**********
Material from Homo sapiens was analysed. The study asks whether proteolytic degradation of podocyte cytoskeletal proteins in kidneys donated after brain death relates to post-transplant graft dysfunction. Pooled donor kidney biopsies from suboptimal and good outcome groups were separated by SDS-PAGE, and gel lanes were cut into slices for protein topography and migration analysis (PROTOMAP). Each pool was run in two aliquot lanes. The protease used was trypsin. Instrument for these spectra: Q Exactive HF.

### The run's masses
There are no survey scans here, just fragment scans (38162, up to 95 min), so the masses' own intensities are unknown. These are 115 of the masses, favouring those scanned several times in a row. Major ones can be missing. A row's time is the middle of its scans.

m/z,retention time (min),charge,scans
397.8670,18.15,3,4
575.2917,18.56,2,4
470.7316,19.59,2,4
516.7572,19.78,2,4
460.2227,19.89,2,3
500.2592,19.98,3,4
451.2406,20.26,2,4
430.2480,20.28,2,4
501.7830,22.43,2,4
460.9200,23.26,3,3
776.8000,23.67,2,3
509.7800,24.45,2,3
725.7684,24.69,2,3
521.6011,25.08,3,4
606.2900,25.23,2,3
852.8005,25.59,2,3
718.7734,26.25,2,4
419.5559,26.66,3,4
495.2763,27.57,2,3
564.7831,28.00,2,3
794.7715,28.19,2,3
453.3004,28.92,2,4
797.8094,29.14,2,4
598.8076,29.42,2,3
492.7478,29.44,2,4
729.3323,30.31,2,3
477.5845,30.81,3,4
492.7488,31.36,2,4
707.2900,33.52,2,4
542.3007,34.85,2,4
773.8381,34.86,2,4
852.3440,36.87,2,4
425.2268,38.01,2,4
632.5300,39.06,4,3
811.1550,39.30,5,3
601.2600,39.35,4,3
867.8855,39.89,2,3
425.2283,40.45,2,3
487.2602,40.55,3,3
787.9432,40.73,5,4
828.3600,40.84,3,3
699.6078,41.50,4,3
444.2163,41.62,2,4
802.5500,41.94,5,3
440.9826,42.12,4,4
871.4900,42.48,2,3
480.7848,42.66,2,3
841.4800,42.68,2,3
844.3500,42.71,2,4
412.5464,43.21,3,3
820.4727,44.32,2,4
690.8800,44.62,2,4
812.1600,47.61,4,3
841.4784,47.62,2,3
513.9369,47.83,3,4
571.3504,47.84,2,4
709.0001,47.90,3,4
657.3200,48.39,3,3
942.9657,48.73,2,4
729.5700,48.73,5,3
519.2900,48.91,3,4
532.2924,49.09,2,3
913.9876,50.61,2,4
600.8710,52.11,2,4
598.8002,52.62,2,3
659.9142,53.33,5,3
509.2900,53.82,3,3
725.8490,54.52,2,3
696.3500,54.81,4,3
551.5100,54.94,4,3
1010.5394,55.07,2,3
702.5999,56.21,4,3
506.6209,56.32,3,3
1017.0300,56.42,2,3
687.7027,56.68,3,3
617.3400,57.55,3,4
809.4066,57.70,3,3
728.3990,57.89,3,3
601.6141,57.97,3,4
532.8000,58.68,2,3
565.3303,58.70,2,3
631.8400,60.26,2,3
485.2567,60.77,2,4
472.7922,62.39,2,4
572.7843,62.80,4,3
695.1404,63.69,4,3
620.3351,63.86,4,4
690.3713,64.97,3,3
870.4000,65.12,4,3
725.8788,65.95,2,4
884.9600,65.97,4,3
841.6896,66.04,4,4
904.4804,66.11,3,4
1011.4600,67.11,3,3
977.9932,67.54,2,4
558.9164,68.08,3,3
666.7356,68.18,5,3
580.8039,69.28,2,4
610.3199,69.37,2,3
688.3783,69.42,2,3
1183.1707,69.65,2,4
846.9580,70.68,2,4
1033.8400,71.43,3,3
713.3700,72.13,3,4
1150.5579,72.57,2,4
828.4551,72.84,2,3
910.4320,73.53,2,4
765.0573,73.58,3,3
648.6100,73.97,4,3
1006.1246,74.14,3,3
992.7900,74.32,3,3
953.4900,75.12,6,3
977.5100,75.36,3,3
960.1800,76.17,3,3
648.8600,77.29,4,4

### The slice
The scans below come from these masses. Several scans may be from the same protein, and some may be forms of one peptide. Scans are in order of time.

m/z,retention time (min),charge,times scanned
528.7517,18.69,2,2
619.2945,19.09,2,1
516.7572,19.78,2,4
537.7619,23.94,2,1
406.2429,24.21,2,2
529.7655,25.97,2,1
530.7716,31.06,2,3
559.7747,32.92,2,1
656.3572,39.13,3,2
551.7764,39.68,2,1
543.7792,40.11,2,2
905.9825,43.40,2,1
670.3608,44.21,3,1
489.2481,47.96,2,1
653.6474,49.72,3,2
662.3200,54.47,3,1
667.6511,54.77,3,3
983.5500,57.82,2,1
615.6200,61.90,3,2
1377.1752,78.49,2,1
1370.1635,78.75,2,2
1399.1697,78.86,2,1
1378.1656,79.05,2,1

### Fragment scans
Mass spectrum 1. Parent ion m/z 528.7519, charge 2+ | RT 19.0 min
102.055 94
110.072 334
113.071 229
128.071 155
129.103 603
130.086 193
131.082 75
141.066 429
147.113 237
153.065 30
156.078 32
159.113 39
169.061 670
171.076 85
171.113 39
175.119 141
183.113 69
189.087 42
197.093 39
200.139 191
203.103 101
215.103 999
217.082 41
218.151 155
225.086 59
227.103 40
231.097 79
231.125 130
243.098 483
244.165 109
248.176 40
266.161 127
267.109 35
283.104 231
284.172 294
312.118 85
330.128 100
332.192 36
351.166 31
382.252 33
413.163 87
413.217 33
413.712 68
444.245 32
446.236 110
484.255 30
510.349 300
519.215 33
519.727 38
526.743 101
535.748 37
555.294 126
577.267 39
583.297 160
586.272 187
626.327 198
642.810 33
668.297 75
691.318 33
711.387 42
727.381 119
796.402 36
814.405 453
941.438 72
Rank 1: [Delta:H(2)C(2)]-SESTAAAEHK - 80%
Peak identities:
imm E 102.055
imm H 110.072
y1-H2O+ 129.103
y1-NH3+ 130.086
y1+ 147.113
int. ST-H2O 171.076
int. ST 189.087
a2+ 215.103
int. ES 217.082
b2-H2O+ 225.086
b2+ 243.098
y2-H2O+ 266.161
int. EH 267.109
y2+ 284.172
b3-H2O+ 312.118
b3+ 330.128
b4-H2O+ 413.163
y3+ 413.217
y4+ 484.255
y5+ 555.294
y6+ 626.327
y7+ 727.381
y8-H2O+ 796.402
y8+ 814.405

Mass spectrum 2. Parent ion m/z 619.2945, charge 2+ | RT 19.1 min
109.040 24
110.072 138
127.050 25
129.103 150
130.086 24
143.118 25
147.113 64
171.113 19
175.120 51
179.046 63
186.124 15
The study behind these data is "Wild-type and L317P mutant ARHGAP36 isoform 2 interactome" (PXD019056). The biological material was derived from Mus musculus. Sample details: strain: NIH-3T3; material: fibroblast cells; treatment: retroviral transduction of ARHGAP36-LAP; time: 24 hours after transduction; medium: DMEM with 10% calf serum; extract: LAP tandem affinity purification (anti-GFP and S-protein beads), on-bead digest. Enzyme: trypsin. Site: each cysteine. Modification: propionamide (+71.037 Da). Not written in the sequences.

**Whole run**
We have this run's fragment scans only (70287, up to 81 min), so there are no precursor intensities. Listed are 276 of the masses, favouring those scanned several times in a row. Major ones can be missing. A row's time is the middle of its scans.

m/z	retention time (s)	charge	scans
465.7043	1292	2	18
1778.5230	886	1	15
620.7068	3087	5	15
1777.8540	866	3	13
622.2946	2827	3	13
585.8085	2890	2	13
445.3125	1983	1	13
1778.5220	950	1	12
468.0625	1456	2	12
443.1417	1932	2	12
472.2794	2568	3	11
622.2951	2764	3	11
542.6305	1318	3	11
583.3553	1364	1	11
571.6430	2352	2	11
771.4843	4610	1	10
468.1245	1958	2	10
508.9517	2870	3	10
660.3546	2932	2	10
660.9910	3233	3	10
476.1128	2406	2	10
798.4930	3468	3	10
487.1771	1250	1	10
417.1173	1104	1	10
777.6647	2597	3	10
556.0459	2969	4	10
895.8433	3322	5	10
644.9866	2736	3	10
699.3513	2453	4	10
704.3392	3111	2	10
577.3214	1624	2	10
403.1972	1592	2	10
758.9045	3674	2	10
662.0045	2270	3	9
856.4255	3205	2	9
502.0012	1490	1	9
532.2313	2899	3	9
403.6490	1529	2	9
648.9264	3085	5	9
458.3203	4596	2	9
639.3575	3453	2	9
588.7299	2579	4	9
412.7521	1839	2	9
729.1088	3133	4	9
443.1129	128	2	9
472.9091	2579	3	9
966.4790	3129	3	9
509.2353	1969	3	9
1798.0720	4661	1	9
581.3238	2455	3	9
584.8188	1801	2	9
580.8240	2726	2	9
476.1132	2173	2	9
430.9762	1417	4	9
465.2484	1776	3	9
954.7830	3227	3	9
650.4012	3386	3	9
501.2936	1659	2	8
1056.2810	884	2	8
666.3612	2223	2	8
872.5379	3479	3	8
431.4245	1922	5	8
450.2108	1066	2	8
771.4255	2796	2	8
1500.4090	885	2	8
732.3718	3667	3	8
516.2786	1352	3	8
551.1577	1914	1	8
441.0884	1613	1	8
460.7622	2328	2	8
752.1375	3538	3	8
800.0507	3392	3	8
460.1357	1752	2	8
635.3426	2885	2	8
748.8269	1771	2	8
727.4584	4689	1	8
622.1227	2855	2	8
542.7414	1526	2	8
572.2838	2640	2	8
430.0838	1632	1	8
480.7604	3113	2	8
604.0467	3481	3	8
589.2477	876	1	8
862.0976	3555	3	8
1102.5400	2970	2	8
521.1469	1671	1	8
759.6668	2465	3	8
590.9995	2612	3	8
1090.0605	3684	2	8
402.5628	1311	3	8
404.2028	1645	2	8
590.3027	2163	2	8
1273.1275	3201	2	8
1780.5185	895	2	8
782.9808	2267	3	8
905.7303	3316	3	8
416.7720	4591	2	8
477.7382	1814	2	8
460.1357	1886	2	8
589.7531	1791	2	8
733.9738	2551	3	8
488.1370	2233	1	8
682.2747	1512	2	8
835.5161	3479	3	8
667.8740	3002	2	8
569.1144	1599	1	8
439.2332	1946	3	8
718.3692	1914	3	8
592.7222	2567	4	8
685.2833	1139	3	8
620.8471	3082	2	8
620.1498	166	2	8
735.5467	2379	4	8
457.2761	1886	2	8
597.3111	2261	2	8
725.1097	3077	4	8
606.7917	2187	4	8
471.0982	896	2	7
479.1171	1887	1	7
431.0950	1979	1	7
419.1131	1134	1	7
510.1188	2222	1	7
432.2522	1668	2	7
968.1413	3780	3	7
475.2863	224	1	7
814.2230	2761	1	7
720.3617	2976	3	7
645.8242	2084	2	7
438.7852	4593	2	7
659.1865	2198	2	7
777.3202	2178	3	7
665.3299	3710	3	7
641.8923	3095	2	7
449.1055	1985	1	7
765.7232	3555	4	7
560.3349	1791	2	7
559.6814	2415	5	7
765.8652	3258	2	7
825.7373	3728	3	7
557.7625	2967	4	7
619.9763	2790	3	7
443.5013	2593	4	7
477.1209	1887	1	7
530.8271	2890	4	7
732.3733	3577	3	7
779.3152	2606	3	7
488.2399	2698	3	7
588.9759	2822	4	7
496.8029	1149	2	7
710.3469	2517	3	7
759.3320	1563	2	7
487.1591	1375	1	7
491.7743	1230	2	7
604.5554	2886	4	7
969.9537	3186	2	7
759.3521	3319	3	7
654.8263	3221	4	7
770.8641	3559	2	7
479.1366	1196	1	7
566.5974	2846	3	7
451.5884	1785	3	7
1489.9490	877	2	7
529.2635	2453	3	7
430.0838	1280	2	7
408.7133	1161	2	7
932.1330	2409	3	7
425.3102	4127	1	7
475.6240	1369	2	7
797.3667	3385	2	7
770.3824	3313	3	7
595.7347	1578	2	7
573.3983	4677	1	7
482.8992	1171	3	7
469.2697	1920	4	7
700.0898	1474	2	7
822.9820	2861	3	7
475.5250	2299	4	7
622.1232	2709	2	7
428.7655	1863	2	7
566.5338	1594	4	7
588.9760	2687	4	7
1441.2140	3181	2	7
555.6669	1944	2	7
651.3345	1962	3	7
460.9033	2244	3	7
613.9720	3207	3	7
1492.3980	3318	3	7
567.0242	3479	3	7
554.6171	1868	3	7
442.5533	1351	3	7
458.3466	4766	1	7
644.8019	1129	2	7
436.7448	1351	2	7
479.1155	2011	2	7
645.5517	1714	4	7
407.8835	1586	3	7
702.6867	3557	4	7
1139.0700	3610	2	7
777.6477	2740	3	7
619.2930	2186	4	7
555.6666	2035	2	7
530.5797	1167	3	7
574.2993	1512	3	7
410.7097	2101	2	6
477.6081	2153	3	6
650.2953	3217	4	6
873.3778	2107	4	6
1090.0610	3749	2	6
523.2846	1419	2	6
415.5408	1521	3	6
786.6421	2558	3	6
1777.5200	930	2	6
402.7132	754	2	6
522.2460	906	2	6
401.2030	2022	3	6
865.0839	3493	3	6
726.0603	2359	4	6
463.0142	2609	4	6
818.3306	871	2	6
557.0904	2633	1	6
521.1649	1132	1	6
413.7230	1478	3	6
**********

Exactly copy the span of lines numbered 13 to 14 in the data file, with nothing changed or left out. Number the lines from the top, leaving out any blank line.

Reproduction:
501.7830,22.43,2,4
460.9200,23.26,3,3